Kaizuka et al. describe the shape of signaling during T cell activation.
When antigen- presenting cells (APCs) and T cells get together, the two become locked in a synaptic embrace that triggers T cell activation. The synapse centers around antigen recognition by the T cell receptor (TCR), but other proteins on the cells’ surfaces also partake in the union. One such pair of proteins is CD58 and CD2, which reside on the APC and T cell, respectively. Whether the coupling of this pair simply increases adhesion between the cells or also triggers a signaling cascade has been a point of debate.
Kaizuka et al. have now gotten to the bottom of the matter by observing the CD58–CD2 interaction independently of other cell–cell interactions. Planar lipid bilayers, which mimic the APC's membrane but contain just one or two proteins of interest, were prepared on microscope coverslips. The team then followed the reactions of T cells to the bilayers, both visually and biochemically.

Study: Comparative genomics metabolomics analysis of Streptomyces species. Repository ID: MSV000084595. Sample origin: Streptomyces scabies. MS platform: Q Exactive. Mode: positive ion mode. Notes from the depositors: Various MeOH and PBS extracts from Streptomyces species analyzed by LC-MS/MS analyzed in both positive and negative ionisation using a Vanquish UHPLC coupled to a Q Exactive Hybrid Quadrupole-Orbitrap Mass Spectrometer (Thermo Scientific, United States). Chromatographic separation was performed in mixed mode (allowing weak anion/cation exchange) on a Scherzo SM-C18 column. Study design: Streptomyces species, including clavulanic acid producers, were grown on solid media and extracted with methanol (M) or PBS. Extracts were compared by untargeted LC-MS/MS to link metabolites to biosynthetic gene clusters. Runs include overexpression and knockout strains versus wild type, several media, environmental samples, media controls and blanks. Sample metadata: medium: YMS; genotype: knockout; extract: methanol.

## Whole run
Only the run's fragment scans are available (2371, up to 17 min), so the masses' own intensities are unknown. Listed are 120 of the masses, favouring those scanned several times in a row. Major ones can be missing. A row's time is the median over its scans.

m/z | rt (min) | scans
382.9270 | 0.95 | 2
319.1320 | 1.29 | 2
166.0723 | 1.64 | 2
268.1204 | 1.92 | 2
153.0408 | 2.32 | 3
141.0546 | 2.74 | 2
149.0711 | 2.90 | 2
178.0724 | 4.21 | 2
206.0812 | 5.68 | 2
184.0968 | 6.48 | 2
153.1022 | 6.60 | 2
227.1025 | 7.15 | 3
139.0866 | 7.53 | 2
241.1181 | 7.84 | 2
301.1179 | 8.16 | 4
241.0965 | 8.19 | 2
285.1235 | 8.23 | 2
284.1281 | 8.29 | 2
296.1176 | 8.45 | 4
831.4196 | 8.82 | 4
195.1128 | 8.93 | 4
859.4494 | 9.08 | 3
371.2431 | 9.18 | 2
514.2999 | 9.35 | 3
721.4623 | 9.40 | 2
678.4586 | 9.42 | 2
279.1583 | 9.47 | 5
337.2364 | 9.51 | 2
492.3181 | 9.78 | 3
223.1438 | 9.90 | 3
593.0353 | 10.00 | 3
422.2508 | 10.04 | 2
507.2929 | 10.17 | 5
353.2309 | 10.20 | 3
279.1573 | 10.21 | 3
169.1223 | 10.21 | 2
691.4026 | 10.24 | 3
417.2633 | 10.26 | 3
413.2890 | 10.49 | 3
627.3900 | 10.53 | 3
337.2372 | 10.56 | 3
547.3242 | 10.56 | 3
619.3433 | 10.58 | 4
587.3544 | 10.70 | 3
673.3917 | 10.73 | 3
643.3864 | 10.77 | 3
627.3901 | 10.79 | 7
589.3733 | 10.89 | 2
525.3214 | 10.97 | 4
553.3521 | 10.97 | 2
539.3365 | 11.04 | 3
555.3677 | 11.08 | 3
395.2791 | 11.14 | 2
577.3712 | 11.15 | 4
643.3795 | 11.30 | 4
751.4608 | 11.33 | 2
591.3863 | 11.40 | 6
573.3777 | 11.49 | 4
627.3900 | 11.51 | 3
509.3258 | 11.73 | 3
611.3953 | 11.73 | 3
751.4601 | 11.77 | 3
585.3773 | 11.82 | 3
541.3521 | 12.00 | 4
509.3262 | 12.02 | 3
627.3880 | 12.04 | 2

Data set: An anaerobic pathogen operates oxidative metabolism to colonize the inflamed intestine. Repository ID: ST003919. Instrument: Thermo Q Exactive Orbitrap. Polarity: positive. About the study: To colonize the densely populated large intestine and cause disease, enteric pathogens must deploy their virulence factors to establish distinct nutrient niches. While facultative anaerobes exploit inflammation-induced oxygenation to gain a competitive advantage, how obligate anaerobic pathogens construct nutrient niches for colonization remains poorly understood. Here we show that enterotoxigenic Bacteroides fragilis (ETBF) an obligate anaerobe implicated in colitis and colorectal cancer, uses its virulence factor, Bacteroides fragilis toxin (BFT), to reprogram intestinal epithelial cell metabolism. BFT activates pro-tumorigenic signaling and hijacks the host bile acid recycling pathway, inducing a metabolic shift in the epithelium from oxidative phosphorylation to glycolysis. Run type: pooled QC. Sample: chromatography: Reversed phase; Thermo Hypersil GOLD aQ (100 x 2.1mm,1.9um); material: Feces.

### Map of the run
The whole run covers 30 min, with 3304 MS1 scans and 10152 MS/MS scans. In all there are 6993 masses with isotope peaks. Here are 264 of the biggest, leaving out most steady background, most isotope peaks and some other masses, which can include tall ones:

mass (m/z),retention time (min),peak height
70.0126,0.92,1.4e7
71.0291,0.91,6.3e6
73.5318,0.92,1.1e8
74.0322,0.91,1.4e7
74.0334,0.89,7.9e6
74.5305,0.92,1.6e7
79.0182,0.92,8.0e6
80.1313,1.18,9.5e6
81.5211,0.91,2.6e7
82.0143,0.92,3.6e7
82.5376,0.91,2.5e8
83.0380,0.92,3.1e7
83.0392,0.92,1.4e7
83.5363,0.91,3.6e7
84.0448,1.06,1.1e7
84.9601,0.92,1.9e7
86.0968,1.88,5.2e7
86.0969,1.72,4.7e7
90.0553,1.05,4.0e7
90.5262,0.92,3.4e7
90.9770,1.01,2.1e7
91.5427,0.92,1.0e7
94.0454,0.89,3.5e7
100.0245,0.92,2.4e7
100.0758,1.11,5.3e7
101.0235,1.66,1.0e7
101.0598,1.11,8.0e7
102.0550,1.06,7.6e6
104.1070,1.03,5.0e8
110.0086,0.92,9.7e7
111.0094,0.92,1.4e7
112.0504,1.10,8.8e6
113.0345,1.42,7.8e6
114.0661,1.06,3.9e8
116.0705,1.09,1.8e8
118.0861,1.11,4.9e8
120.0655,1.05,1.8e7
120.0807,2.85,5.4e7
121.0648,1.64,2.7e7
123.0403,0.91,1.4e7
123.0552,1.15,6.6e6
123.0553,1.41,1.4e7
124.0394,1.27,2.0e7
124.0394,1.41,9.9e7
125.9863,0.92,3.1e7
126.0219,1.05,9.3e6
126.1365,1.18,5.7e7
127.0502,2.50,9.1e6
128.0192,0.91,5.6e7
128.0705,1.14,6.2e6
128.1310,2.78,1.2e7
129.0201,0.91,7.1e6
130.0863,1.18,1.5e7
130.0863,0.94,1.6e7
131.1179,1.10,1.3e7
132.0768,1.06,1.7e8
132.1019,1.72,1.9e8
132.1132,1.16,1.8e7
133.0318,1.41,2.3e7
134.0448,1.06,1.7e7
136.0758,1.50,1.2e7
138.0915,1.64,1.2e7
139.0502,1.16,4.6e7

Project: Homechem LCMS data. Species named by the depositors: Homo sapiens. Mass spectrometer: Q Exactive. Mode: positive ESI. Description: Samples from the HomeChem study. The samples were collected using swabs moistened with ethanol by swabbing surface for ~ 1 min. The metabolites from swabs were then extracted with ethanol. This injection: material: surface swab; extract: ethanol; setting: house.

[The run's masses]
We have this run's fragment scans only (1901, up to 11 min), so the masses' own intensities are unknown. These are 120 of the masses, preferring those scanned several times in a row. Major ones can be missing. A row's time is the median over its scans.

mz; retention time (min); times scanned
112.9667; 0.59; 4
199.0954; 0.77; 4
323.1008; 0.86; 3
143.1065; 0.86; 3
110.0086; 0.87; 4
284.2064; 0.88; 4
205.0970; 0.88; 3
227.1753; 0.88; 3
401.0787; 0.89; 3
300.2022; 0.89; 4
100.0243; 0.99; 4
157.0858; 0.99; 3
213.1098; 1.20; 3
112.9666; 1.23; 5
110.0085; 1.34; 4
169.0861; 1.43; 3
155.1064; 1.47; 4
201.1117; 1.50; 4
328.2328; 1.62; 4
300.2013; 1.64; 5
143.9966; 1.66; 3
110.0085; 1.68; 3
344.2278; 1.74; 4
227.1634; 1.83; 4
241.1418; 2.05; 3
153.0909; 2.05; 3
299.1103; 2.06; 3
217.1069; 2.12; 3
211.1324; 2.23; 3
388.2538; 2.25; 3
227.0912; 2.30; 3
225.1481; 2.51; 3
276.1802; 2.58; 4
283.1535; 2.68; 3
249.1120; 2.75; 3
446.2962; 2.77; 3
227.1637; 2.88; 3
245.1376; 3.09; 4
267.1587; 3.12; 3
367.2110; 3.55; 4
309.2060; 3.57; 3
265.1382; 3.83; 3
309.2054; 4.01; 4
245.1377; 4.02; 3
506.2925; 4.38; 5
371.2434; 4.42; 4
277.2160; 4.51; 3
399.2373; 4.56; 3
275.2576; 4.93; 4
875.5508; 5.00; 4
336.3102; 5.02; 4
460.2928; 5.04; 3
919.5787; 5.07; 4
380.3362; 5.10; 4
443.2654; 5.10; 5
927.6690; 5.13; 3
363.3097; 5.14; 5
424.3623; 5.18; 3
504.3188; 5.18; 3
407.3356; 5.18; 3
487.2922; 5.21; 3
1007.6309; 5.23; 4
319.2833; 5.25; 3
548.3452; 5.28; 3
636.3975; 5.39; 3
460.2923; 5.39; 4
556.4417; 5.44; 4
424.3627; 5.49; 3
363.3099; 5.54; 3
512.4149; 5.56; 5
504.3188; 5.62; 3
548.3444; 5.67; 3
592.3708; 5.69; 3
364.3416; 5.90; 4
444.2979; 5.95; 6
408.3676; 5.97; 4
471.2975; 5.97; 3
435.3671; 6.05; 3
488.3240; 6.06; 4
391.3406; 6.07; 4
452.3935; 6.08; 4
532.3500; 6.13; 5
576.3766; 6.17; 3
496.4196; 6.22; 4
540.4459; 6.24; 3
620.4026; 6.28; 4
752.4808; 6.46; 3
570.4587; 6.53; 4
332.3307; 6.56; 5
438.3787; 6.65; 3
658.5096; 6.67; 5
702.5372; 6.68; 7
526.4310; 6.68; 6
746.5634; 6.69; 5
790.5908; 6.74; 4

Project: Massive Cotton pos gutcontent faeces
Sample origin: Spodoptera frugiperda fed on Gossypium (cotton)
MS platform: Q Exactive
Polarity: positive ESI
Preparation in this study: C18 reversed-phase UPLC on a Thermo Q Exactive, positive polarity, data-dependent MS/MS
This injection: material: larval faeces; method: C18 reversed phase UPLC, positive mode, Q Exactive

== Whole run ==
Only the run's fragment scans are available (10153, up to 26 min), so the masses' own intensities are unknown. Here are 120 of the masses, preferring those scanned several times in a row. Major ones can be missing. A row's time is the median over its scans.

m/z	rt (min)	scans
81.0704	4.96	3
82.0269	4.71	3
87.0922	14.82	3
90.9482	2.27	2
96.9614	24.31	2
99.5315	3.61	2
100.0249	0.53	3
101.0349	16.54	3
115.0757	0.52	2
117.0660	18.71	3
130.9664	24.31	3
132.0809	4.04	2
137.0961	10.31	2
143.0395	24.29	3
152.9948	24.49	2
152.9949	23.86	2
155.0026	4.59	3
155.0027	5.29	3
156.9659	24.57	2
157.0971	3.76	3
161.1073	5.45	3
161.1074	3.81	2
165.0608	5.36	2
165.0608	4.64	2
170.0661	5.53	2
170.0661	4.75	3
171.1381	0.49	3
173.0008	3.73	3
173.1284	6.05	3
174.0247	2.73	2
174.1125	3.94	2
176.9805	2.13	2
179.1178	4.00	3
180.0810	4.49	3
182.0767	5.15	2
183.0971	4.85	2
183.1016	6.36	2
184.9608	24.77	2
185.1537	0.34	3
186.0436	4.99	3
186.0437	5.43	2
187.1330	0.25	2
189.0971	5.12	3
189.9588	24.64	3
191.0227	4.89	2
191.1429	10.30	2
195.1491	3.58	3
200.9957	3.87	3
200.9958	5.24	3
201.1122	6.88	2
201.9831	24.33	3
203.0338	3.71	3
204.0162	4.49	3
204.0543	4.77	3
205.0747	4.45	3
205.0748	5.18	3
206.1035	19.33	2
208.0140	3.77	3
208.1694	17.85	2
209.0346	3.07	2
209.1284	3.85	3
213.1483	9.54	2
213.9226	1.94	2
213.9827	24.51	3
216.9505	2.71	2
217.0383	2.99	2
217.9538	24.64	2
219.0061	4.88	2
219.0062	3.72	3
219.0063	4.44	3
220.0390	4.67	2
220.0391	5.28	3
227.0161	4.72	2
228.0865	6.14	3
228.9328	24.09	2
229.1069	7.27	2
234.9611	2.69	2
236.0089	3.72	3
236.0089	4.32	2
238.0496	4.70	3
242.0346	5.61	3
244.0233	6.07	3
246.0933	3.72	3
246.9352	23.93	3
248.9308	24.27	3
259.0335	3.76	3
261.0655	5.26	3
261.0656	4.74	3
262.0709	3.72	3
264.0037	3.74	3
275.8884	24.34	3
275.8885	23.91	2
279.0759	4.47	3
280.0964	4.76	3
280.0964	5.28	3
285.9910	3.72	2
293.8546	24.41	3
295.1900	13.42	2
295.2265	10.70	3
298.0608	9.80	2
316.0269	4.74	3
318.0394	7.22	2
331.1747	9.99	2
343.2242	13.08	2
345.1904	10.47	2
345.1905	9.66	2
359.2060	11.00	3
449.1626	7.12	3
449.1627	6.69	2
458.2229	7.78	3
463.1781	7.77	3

When presented with CD58, the CD2 receptors on the T cell's surface came together into small clusters. When presented with both CD58 and anti-TCR antibody, CD2 and TCR initially coalesced for several minutes, and then rearranged so that TCR formed a central bullseye surrounded by a ring of CD2.
As for signaling, CD58 or anti-TCR alone triggered the same initial kinase cascade in the T cell. But when presented together, the activation of these kinases was more robust, suggesting synergy. Active kinases were also clustered at the T cell's cortex reflecting the receptor clustering on the cell surface, and interestingly, when CD2 and TCR formed their bullseye and ring arrangement, the kinases were most abundant in the ring. As yet, however, the significance of these signal shapes remains to be determined.